Children like to play with dogs, but do supervise this in case either the child or the puppy gets hurt. A toddler may poke a dog in the eye, stand on it, pull its tail or pick it up by the lips. A dog may knock over a tiny tot. The pups nails or tiny teeth may hurt the child. If a dog feels threatened, tormented, frightened, or cornered he will defend himself.
We need to teach our children how to treat a dog. If we can't train the dog, we can train the child! Training a dog to respect a child can be difficult as the dog may see the child as a playmate or underling, and not "the master."
The child needs to understand that a growl means, “Stop doing that!” The next step, even more threatening, is the snarl: the dog bares his teeth, and his eyes are big and menacing. He raises his hackles to make himself look bigger and more ferocious. The snarl means, “If you don’t stop what you’re doing, I’m going to bite you! This is your last warning!”
Children need to be taught never to
touch strange dogs, even if they are wagging their tails. Tail-wagging can mean
the dog is not sure whether to attack or be friendly. Kids should not even look
a strange dog in the eye, as the dog may see this as a challenge. They should
never run away from, or past a dog, but walk slowly or stand their ground. Dogs
chase runners and fast moving things like bicycles. High pitched screaming or
squealing can alarm the dog and make it think it’s under attack. Instead, the
children should call the dog and let the dog be the one to approach them. The
dog is then showing submission.
Kids shouldn’t touch a dog’s toy, bone or food, especially when he is eating. They should respect a dog’s privacy when he is in his kennel. Puppies need lots of naps during the day to give their body time to grow.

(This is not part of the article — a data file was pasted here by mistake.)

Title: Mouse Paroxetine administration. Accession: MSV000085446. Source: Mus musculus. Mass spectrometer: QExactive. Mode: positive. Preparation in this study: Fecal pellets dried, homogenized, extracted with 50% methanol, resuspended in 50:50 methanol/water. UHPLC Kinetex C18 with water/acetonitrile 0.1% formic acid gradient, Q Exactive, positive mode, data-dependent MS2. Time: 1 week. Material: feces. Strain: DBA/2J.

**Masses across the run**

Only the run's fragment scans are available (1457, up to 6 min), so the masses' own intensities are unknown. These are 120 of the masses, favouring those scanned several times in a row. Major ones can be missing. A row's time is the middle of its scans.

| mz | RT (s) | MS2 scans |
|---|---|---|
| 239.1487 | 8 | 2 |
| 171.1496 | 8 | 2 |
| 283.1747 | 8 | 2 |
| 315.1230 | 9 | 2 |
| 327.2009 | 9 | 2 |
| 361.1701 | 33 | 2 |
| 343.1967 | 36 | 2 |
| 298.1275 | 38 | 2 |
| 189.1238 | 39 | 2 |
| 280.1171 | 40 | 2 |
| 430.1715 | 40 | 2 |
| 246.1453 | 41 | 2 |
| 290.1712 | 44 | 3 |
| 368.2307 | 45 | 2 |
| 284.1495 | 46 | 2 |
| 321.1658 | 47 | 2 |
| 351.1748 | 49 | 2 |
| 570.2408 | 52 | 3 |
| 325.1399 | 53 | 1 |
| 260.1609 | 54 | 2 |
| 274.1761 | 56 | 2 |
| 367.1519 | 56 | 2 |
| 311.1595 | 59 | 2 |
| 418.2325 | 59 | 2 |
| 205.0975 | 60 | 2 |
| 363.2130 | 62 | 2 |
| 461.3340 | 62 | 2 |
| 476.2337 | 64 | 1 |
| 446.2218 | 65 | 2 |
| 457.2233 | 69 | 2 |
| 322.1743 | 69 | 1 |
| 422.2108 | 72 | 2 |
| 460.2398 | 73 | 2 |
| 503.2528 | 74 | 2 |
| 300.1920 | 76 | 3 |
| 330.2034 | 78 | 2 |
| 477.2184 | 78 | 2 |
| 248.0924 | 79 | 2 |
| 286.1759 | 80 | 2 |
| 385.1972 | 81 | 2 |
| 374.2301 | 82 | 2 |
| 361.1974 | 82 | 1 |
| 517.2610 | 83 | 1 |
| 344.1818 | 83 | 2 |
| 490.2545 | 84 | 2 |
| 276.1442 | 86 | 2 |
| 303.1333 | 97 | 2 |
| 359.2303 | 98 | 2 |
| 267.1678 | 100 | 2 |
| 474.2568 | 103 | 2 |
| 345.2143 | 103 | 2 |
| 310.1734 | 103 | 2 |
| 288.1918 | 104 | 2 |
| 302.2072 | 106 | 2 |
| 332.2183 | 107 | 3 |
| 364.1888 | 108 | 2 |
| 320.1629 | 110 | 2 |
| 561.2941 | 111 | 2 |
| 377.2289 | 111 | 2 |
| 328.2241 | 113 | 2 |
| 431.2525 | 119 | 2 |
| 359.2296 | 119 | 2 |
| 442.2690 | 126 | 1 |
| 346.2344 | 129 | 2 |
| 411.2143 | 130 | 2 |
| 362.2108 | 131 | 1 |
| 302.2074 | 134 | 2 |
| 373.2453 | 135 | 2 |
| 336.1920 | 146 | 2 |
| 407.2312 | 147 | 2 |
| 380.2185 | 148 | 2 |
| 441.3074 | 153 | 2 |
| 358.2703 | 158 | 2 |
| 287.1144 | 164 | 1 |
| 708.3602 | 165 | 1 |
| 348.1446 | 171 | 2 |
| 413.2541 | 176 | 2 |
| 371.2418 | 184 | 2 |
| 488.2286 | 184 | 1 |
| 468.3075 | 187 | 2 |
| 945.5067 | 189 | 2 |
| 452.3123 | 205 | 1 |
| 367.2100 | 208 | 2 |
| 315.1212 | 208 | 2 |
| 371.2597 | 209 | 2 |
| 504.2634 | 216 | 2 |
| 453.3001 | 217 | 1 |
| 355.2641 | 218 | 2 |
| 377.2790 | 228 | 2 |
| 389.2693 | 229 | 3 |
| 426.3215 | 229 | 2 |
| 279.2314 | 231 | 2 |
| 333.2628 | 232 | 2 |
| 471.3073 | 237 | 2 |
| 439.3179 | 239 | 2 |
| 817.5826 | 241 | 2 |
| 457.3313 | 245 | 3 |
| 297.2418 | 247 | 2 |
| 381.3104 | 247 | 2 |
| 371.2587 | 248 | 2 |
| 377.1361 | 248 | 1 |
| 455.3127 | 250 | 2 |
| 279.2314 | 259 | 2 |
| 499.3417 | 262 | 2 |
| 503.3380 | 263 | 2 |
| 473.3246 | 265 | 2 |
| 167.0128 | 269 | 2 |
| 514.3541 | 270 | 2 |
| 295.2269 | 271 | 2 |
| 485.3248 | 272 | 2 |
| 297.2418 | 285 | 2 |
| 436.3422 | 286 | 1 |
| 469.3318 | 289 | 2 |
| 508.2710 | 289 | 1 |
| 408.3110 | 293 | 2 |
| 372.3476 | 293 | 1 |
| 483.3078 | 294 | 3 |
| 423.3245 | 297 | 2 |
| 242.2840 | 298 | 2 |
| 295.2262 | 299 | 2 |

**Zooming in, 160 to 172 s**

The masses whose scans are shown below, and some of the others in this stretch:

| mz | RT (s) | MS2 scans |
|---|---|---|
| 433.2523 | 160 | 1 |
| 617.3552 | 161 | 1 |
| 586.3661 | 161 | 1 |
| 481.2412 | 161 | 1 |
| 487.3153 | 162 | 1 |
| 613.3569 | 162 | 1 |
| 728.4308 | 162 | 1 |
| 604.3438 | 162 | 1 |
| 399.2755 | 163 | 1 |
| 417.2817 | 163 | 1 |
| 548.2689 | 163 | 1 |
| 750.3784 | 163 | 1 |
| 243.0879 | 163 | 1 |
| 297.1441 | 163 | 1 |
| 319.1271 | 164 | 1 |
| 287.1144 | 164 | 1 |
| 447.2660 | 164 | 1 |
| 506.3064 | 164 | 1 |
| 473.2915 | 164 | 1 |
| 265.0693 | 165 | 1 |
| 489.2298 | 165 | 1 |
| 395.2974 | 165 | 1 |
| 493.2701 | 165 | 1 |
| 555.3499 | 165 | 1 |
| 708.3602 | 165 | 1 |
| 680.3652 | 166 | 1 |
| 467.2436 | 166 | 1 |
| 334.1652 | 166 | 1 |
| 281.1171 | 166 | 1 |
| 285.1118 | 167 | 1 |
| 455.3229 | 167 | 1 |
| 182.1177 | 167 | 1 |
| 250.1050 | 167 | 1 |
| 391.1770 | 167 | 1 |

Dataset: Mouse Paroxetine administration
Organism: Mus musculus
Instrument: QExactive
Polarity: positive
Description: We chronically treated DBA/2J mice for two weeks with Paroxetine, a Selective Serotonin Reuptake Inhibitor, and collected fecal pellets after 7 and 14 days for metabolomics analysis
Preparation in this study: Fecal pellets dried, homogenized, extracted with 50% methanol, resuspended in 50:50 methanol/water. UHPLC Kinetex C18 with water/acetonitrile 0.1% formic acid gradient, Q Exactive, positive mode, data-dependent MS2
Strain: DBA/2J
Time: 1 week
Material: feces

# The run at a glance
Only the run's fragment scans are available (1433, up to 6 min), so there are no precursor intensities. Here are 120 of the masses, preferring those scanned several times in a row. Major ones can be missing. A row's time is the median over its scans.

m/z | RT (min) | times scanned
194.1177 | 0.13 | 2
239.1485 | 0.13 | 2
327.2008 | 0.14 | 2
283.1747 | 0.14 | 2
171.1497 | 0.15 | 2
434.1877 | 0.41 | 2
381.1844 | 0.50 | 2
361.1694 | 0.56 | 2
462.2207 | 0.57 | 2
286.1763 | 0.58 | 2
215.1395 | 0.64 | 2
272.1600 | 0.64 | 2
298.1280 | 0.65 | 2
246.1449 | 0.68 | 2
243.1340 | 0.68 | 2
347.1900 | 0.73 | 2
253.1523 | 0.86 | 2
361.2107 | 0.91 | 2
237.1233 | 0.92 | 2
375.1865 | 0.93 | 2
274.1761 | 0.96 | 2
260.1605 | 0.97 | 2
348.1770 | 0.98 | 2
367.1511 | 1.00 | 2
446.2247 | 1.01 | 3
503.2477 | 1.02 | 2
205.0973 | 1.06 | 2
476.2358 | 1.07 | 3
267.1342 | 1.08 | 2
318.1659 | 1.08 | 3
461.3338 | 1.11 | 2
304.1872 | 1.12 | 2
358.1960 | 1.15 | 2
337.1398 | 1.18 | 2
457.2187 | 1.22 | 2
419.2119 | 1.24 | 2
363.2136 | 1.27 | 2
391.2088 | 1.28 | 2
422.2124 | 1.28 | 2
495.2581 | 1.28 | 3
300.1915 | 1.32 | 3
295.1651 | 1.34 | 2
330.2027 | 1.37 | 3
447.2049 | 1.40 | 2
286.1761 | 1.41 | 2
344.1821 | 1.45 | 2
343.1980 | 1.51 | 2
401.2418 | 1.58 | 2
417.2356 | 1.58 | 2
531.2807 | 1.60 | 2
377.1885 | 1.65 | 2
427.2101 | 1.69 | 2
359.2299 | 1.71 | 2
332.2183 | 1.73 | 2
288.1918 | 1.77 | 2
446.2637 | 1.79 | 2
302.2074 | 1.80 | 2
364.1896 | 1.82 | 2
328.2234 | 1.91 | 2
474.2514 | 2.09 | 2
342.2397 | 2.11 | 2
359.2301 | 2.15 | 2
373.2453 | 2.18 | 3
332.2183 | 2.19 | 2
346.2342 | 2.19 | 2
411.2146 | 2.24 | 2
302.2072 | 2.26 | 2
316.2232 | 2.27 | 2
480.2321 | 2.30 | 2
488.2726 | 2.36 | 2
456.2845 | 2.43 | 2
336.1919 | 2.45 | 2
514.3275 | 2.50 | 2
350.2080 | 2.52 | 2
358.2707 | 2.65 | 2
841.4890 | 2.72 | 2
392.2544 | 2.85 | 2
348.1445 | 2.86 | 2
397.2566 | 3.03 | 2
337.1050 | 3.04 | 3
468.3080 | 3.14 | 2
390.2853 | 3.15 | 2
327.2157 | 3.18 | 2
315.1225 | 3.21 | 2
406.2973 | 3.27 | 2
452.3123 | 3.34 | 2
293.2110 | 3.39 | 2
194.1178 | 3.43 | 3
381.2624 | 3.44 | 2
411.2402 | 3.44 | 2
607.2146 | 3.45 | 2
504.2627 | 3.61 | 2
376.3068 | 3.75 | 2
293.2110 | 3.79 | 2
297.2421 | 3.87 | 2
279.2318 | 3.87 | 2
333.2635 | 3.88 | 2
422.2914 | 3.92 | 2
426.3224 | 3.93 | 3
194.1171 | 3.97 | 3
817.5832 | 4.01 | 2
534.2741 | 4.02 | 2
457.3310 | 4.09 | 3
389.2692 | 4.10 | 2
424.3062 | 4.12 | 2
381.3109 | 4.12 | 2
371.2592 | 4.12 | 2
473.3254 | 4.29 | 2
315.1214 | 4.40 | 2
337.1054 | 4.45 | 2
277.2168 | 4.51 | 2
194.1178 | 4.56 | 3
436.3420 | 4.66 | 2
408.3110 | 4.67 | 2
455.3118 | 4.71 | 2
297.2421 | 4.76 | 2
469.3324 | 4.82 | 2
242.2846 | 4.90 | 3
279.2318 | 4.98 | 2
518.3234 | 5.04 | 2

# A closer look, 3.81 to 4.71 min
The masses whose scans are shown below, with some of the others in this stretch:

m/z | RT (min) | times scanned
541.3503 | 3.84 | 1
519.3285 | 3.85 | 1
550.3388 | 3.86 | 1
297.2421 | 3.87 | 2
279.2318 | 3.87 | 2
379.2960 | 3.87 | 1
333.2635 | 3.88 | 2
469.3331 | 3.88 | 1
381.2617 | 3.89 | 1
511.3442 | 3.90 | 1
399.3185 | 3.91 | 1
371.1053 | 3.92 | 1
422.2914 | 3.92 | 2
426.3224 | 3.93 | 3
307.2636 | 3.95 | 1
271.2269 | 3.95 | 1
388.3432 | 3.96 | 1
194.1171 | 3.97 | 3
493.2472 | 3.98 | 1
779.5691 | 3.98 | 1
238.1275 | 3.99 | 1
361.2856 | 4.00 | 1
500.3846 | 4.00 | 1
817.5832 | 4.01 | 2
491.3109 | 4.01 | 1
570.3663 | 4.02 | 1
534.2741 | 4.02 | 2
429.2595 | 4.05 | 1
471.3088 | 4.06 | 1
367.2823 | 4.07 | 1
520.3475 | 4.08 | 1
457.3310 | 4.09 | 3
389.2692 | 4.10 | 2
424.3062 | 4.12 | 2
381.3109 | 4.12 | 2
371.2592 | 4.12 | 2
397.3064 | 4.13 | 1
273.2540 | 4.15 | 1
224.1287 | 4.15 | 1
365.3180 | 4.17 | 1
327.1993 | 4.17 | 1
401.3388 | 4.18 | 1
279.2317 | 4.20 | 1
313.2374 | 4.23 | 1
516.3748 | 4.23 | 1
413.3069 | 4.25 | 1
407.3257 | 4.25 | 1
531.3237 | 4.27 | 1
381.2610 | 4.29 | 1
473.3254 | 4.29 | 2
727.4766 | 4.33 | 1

Train children to use two hands when picking up a puppy. Picking him up by the scruff of the neck will hurt him. Kids must not touch a strange dog, even if it is behind a fence. They must not grab a dog from behind or while sleeping. Don’t give a dog a fright or it may give you a fright! Bitches with puppies are especially fierce in order to defend their young. God has given them this instinct to ensure the survival of the species. If a dog threatens kids, tell them to throw something like a lunch box or toy to the side of the dog to distract it. (They are not to throw it AT the dog or threaten it). They can protect their face with a bag or jacket.
Once the dog and child understand each
other, they will probably become the best of friends. Lonely children can
benefit from having a dog to confide in. Dogs keep secrets! Friends may come and
go, but the dog always there, and loves us no matter what everyone else thinks
of us. A dog can help a child through a stressful change, like moving house or
changing school. It gives stability to life. The love that a dog can bestow on a
child gives a child a positive self-image, and can help to ward off depression
and anxiety. Traumatised children can allow themselves to express love and
affection to an animal.
It can be helpful to talk to the dog instead of the child, “Come, Max, my good dog, it’s bed-time. Let’s have a bed-time story,” can be more effective than ordering a child to get to bed. If the child sees the dog obeying he may respond favourably too! A child who is afraid of the dark may feel reassured if he can take the dog to bed with him (a living Teddy Bear) On the whole, dogs and kids get on very well and it is hoped that the child will learn that a dog can be "man's best friend."
Wesley August, with two dogs Leo and Xena.
Baby on the way?
Dogs who have been "mummy's baby" may feel resentful when a new baby comes along. Let the dog see the baby's room before the birth. Use a doll as a substitute. Put baby powder & lotion on the doll, & carry it around, talking to it, so that the dog realises that HE is not mummy's only interest.
The Bible says, "Train up a child in the way he should go." Proverbs chapter 22, verse6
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